Quisp includes a number of features for building html forms on the fly, as well as capturing user form input. [Click here for full info].

Quisp includes a fairly well-rounded collection of functions for datatype checking, arithmetic/math, and working with strings, lists, dates, times, and misc. Function names begin with a dollar-sign ($). Functions usually return values and are used with #set, #if/#elseif, and #call as seen in examples above.

[Click here for complete function reference]   (info applies to quisp, just ignore the "plotting" functions). A few commonly used functions:

$arith( expr [, fmt] ) ... evaluate simple arithmetic expr having numerics and operators + - / * for example: #set total = $arith( @x+@y )
expr should have no embedded spaces or parentheses and evaluation is strictly left-to-right. The "fmt" arg is an optional printf-style format, for example #set pct = $arith( @total*100, "%.2f" )

$change( old, new, string ) ... in string, change all occurrances of old to new. For example: #set fname = $change( "..", "", @fname )

$strlen( str ) .... return the number of chars in str
For example: #if $strlen( @title ) < 15

$getenv( varname ) ... return current value of environment variable varname
For example:   #set ip = $getenv( REMOTE_ADDR )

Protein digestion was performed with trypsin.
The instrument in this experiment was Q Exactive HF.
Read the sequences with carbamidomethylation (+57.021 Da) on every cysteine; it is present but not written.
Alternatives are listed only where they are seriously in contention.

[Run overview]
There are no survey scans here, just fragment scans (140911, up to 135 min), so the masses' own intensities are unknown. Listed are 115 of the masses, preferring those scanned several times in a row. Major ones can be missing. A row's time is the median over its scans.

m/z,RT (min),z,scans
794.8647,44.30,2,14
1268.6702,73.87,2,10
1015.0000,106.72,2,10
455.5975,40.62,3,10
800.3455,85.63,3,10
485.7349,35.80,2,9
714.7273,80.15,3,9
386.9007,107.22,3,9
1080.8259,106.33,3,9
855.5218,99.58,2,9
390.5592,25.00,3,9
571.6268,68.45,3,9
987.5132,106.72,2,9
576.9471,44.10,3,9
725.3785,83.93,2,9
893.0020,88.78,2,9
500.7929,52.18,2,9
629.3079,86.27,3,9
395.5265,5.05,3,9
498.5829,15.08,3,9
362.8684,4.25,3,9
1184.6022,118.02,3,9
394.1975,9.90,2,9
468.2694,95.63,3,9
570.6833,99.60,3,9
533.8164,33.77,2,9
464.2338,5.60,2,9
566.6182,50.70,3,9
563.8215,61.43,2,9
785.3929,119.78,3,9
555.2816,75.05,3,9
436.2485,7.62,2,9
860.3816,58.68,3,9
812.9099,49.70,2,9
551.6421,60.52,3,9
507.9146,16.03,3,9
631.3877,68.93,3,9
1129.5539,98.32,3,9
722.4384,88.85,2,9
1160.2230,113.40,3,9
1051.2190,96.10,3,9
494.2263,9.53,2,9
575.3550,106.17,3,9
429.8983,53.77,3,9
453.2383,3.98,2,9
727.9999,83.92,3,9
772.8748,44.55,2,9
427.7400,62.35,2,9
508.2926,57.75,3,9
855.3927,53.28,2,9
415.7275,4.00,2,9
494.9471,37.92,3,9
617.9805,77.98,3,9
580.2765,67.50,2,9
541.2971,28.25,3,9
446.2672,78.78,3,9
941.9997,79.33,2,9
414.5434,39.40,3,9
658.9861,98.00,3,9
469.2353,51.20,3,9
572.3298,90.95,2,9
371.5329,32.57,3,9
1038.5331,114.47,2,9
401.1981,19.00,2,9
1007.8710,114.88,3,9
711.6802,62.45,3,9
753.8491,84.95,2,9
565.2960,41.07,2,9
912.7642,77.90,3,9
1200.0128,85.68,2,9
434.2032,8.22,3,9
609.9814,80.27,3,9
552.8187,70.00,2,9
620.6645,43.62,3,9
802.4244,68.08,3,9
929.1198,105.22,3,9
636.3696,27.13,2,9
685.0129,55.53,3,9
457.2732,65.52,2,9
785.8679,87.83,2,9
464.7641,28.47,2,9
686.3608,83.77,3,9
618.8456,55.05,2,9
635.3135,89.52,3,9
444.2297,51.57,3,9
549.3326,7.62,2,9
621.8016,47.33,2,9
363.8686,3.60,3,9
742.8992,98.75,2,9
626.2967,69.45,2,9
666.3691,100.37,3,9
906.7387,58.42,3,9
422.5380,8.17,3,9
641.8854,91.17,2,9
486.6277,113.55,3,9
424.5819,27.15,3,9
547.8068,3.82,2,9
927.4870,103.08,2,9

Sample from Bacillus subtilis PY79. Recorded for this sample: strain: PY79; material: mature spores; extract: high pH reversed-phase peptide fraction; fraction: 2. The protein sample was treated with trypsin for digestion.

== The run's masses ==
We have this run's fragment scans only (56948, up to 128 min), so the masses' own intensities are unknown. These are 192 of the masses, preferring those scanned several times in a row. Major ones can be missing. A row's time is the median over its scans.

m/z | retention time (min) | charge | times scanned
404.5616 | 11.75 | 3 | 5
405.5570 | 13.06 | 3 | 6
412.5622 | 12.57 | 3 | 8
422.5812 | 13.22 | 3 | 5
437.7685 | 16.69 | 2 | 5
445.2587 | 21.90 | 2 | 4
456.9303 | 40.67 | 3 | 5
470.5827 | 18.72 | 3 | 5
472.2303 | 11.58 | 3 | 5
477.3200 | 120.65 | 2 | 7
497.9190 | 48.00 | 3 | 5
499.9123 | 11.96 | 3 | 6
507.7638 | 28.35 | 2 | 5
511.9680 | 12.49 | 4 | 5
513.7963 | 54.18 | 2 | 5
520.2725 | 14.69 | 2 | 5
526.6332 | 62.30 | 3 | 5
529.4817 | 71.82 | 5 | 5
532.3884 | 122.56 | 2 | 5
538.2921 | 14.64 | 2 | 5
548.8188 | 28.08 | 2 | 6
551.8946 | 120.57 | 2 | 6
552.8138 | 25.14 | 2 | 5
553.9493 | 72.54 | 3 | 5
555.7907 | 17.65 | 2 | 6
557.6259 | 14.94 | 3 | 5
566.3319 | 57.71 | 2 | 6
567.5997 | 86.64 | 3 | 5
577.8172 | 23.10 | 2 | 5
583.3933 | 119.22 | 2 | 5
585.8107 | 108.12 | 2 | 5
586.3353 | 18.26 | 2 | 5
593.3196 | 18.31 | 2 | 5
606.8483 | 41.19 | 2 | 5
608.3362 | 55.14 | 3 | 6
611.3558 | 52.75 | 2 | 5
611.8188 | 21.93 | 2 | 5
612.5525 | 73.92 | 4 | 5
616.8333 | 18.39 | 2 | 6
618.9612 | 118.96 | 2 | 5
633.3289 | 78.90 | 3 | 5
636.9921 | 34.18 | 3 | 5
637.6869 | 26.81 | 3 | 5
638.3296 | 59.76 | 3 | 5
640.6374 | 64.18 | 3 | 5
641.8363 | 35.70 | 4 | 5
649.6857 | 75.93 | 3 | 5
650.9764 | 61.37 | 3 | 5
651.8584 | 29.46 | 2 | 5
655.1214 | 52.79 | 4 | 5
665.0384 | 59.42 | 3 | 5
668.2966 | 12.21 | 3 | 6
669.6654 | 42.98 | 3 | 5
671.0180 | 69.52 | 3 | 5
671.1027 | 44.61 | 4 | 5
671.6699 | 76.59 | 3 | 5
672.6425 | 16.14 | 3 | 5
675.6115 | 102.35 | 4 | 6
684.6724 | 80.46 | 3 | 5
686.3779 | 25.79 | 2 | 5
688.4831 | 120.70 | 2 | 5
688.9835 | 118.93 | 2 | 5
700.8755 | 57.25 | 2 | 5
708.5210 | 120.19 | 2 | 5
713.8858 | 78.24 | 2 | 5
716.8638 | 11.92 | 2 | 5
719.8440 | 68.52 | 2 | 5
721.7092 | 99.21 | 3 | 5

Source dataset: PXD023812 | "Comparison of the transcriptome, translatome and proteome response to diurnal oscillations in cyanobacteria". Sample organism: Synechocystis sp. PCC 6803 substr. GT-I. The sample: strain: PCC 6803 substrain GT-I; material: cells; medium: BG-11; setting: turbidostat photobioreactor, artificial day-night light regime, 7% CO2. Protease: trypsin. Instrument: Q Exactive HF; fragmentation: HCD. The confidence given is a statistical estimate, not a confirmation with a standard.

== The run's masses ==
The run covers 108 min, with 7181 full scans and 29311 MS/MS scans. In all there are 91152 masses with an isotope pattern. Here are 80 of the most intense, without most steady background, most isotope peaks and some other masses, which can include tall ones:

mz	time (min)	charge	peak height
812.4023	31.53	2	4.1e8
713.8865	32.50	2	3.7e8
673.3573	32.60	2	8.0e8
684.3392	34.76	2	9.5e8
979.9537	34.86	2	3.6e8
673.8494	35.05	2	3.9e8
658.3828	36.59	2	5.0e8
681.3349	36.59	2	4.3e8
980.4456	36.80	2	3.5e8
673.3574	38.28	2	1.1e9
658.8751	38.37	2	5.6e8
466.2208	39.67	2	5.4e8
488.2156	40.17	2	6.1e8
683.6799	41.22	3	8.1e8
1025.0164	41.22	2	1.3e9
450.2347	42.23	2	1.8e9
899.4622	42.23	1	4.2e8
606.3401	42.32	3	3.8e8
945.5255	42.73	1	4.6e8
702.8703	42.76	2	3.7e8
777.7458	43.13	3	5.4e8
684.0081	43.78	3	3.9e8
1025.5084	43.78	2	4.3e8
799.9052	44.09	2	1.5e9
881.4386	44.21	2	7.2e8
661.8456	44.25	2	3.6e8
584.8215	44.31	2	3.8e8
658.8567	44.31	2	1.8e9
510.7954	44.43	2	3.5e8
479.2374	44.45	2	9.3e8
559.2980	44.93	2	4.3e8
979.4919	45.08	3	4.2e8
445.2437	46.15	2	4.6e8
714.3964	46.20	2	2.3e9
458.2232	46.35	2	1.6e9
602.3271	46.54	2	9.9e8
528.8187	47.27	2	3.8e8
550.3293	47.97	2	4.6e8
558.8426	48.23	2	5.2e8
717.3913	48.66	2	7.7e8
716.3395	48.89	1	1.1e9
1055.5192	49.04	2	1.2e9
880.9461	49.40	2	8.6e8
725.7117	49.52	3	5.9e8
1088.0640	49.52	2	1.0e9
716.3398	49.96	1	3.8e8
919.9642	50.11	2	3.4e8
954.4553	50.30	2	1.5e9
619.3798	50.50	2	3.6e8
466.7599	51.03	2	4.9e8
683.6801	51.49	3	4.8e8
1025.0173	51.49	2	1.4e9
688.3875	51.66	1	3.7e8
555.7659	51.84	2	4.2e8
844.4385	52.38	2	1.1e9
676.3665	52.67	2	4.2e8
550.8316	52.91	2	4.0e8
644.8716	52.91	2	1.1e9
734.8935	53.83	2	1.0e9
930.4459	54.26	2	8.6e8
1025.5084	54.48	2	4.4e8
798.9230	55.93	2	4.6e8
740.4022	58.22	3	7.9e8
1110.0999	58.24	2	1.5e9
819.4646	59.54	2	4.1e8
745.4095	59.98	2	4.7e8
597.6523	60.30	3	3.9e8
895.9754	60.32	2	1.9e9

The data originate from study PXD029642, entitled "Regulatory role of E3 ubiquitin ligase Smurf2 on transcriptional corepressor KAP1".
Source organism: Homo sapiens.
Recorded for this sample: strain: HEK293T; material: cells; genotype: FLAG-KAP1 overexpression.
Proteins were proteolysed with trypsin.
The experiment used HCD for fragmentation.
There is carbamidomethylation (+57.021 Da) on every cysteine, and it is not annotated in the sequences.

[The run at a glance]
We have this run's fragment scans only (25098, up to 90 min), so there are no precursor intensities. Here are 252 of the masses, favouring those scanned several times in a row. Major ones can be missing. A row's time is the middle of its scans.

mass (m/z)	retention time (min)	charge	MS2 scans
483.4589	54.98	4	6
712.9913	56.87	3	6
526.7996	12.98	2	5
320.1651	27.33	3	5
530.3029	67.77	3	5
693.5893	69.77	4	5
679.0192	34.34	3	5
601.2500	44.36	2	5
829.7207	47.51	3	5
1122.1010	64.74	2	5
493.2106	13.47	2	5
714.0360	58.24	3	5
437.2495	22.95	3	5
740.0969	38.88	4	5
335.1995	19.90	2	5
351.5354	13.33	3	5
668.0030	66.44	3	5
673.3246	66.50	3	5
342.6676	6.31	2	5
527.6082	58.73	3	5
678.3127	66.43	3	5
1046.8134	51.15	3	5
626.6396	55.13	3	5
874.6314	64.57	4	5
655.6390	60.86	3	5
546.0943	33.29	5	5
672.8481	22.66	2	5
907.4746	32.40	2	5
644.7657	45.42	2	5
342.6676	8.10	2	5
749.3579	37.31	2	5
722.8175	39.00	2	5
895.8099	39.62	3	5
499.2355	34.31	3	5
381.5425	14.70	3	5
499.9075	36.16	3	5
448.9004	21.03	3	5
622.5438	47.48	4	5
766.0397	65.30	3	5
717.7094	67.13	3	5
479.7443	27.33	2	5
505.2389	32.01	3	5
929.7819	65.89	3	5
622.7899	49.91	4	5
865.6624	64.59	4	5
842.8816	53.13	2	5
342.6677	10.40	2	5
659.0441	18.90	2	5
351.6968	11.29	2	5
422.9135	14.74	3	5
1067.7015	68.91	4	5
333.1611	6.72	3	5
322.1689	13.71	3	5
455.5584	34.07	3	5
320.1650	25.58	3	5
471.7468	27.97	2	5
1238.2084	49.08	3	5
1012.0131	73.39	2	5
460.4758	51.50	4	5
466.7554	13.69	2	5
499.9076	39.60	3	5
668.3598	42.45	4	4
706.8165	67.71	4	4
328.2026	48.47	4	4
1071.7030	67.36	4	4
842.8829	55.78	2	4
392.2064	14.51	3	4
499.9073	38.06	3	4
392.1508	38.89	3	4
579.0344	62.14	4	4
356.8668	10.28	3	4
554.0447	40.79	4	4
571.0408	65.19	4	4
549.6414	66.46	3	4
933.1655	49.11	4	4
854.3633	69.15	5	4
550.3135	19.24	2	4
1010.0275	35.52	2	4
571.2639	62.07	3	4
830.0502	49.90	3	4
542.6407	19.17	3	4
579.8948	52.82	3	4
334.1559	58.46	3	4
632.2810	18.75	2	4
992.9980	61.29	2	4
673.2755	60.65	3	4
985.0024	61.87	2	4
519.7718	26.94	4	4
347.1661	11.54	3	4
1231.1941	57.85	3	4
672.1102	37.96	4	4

$uniquename() ... return a unique 9-char string, useful for tmpfile names
For example: #set tmpname = $uniquename()

$fileexists( dir, pathname ) ... returns 1 if a certain file exists, relative to dir, 0 otherwise. dir may be "/" or "scriptdir" or "tmpdir" or "datadir". Example:
#set pathname = @PROJDIR "/tmp/" @handle
#if $fileexists( /, @pathname ) = 1

Additional info on:   dates   times   (info applies to quisp)

Hints for designing applications
The quisp executable handles all your app's CGI calls. Your quisp executable's url can be conveniently referred to using the special var @CGIPROG.
Build html links between pages in your app like this (for ./pages/test1): <a href="@CGIPROG?rtn=test1">click here</a> ...and similarly for forms use <form action="@CGIPROG">. For images and other files that are served directly don't use @CGIPROG, just specify the url directly. If you have a lot of pages you can organize them into subdirectories. Page names are relative to ./pages so you could have eg. <a href="@CGIPROG?rtn=people/form">...

It is often convenient to have all your pages #include the same codefile for page header and another one for page footer. For instance, header codefile can set variables generally needed by the app, include your CSS, and generate html for a standardized page header, so that all pages in the app have a uniform look. If your app requires user passwords, session cookies, etc. this housekeeping work can be done in the header file. You can also log user hits there (see below).

Depending on your environment, your quisp executable may need to be granted sufficient runtime privilege so that your app can update files. One way to see is to create a quisp test page that simply writes to a file like /tmp/test001 ... visit the test page with your browser then do -ls -l /tmp/test001. If this file ownership is what you want then you need do nothing. Otherwise you'll need to make your quisp executable setuid to the UID you want. Do this at your own risk; escalating runtime privilege of a CGI program can increase your risk if you get hacked. Consider having two quisp executables (@CGIPROG and @WRITEPROG), one unpriviledged and the other a setuid copy for the pages that need to update files.